Magill, Emily , Ritter, Nur , Constable, John .
Restoration implications based on growth characteristics of invasive and native plant species.
THE lack of effective seeding strategy and invasive species dominance produce poor establishment of native plant communities on retired agricultural soils in the San Joaquin Valley. Examination of different mechanical seeding protocols for establishing native annuals (Grindelia camporum, Hemizonia pungens, Layia glandulosa, and Phacelia ciliata) and perennials (Atriplex polycarpa and Suaeda moquinii) resulted in no differences in establishment. The lack of cultural effects and poor germination was compounded by growth of invasive species that often overtopped the natives. A greenhouse study examined growtth differences between the native species above and two abundant invasive competitors (Bromus madritensis and Brassica nigra). Each species was grown individually in a sand/potting mixture and harvested at 14d (n=10) and 32d (n=10). Photosynthetic characteristics were measured at ~25d using a LiCor Li-6400 gas exchange system. Data were analyzed using Kruskal-Wallis and Mann-Whitney U tests. At 14d, total mass of invasive species (0.005±0.0007g) was greater than both native annuals (0.003±0.0002g, P=0.006) and perennials (0.0007±0.00001g, P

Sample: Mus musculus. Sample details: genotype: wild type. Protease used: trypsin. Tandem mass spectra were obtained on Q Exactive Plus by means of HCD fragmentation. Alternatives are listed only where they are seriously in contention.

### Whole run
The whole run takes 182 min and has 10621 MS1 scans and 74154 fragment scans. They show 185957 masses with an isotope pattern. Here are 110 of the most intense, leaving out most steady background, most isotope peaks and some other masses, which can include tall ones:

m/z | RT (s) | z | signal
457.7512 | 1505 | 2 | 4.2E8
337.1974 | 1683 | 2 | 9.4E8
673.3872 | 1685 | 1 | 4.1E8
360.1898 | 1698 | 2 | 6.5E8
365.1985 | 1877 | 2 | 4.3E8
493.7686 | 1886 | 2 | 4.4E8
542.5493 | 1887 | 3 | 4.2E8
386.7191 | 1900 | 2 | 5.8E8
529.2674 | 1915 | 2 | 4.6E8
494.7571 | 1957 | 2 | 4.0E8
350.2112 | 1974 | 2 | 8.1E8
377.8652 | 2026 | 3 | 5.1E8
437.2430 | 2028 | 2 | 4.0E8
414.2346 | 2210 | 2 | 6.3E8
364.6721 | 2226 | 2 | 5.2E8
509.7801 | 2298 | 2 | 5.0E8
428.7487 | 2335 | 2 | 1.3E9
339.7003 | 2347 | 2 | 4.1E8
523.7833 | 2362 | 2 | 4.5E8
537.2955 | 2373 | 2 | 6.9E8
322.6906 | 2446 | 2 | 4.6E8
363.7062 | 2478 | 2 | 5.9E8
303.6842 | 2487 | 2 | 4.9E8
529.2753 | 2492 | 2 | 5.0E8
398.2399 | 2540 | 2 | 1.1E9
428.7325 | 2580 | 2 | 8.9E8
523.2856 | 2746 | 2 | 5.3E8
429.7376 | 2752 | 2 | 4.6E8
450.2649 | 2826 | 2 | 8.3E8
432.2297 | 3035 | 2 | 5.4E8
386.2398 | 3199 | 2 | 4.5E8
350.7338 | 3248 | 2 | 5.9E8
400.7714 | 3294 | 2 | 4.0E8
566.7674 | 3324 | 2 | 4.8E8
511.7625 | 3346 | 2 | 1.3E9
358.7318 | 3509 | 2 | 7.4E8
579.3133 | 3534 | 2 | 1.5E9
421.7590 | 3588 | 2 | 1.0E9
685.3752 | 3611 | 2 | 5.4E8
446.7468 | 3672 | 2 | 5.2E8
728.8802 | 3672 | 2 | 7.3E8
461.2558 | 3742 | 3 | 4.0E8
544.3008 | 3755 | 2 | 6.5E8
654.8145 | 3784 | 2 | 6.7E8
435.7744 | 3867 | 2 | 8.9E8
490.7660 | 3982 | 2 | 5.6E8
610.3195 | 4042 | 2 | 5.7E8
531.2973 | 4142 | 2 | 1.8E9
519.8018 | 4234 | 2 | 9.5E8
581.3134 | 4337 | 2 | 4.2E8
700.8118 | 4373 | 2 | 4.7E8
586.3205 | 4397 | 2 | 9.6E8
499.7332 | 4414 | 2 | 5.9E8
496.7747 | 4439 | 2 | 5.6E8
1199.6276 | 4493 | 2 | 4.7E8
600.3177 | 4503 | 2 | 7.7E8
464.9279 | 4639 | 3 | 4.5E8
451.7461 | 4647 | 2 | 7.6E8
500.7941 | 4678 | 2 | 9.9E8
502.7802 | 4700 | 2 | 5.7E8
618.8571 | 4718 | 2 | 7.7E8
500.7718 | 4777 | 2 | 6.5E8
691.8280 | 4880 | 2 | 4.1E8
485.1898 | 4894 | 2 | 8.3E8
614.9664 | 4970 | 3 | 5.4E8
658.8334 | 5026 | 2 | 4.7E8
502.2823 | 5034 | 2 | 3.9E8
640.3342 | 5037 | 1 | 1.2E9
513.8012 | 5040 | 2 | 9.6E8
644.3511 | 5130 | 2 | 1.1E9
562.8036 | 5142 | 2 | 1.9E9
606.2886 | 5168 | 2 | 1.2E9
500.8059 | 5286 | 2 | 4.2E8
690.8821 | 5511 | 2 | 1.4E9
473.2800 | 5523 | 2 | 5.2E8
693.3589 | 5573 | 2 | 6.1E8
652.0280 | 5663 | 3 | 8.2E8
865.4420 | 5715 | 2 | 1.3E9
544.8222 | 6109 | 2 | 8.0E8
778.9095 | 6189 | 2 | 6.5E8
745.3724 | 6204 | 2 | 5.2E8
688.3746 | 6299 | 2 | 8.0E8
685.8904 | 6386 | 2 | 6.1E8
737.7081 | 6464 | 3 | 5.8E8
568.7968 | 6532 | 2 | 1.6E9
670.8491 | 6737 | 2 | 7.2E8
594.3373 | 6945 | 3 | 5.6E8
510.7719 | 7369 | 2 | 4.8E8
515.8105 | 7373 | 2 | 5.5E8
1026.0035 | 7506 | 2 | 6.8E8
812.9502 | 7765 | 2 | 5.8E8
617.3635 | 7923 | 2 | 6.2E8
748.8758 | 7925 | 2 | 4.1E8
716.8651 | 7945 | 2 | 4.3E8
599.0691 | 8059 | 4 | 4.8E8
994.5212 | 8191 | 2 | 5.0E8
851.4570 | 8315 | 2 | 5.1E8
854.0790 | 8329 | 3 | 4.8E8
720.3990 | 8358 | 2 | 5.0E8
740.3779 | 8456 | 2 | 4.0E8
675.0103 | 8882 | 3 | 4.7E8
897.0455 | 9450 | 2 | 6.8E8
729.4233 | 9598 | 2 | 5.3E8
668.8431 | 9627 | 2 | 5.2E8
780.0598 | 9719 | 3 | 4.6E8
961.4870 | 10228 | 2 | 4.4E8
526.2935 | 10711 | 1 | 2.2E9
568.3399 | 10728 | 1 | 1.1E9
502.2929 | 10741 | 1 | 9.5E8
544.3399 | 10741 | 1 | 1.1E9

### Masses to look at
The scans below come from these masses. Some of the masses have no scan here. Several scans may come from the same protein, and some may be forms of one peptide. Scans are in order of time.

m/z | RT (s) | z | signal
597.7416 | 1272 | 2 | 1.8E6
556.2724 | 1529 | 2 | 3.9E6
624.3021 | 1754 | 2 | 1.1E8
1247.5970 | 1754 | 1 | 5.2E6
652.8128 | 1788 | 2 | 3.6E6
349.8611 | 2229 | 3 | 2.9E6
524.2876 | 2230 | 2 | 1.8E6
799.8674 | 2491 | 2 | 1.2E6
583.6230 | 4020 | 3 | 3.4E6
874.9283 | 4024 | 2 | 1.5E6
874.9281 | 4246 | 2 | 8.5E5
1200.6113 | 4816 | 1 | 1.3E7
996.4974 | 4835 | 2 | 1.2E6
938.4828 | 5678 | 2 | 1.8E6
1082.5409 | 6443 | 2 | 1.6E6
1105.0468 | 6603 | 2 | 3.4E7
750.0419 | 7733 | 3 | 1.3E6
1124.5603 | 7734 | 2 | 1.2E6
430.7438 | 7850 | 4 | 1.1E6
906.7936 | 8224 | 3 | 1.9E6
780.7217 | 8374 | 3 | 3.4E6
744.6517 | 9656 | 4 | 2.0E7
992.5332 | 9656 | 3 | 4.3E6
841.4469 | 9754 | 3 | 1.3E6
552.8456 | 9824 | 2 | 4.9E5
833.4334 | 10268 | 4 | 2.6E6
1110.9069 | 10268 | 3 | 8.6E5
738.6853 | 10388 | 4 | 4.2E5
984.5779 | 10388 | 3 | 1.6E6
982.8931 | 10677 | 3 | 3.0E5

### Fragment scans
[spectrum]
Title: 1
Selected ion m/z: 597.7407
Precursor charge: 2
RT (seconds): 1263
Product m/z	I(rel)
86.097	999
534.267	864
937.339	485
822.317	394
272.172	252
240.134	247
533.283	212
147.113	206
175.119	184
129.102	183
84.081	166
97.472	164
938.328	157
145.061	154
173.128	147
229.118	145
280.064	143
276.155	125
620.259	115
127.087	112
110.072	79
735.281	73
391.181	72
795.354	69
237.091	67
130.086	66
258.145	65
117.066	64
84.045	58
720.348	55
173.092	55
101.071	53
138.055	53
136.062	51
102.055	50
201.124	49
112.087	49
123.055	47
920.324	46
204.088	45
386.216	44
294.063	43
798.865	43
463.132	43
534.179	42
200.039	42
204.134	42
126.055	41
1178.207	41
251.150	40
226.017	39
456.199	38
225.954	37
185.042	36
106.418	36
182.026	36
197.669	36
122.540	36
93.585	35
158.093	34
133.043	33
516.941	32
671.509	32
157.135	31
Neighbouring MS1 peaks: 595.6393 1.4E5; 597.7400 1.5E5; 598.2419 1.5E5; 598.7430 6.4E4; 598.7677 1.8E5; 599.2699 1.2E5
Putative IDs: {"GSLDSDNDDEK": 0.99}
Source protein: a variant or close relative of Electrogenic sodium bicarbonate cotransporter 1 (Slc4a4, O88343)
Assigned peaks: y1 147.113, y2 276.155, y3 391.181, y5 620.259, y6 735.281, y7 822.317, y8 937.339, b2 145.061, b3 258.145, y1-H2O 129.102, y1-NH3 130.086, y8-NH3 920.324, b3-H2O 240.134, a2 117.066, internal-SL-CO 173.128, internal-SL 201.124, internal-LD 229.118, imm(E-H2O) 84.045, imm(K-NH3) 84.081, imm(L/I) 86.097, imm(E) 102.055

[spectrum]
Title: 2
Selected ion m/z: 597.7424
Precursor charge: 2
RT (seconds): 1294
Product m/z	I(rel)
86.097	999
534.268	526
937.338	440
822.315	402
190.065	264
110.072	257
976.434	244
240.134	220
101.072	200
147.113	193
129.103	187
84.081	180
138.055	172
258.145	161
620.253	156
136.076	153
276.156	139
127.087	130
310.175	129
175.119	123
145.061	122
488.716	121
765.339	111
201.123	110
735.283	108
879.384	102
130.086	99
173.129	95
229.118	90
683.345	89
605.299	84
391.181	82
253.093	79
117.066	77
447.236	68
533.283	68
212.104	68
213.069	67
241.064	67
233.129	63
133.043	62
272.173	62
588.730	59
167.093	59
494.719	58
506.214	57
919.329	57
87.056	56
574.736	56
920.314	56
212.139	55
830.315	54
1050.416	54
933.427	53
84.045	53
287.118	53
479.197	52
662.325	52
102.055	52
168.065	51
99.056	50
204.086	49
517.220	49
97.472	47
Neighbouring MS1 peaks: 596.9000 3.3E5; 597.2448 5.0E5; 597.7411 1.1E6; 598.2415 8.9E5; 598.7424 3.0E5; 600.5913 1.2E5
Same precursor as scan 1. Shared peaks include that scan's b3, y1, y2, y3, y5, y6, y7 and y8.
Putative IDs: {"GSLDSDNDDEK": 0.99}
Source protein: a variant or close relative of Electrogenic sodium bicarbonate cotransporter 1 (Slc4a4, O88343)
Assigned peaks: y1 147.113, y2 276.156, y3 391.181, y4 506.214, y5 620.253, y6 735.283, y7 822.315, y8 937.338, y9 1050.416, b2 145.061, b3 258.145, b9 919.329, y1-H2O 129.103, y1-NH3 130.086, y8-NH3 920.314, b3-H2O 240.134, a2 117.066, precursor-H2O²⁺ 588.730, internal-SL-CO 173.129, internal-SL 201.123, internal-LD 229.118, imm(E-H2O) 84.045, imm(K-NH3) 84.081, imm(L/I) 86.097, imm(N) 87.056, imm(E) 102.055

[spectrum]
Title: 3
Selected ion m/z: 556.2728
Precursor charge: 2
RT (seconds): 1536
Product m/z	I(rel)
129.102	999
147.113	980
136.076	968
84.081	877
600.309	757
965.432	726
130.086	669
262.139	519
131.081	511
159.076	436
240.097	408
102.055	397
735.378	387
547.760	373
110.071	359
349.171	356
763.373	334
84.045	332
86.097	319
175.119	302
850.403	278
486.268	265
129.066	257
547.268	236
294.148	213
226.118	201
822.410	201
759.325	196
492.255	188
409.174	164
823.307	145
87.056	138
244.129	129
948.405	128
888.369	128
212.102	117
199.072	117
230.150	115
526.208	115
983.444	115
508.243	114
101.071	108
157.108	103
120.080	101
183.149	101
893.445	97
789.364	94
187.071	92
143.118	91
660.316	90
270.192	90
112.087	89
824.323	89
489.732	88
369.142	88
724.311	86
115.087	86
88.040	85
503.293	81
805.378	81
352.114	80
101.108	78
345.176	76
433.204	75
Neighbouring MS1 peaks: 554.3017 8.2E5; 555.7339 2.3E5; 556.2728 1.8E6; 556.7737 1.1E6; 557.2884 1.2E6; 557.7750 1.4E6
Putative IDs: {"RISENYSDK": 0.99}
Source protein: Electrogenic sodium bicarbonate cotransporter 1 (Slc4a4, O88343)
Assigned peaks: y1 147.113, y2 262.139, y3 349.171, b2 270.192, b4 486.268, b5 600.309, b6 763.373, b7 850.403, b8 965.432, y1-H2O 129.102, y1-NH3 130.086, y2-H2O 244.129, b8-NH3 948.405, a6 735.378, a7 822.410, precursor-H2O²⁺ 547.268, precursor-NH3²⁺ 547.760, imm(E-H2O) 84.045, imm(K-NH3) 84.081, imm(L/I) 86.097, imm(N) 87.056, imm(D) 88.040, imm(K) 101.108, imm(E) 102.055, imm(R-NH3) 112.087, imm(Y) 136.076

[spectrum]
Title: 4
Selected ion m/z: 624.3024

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1 - California State University, Department of Biology, 2555 East San Ramon Ave. M/S SB73, Fresno, California, 93740-8034, USA
2 - California State University, Stanislaus, Endangered Species Recovery Program, 1900 N. Gateway Blvd., Suite 101, Fresno, California, 93727, USA
San Joaquin Valley
Presentation Type: Poster:Posters for Sections
Location: Auditorium/Bell Memorial Union
Date: Tuesday, August 1st, 2006
Time: 12:30 PM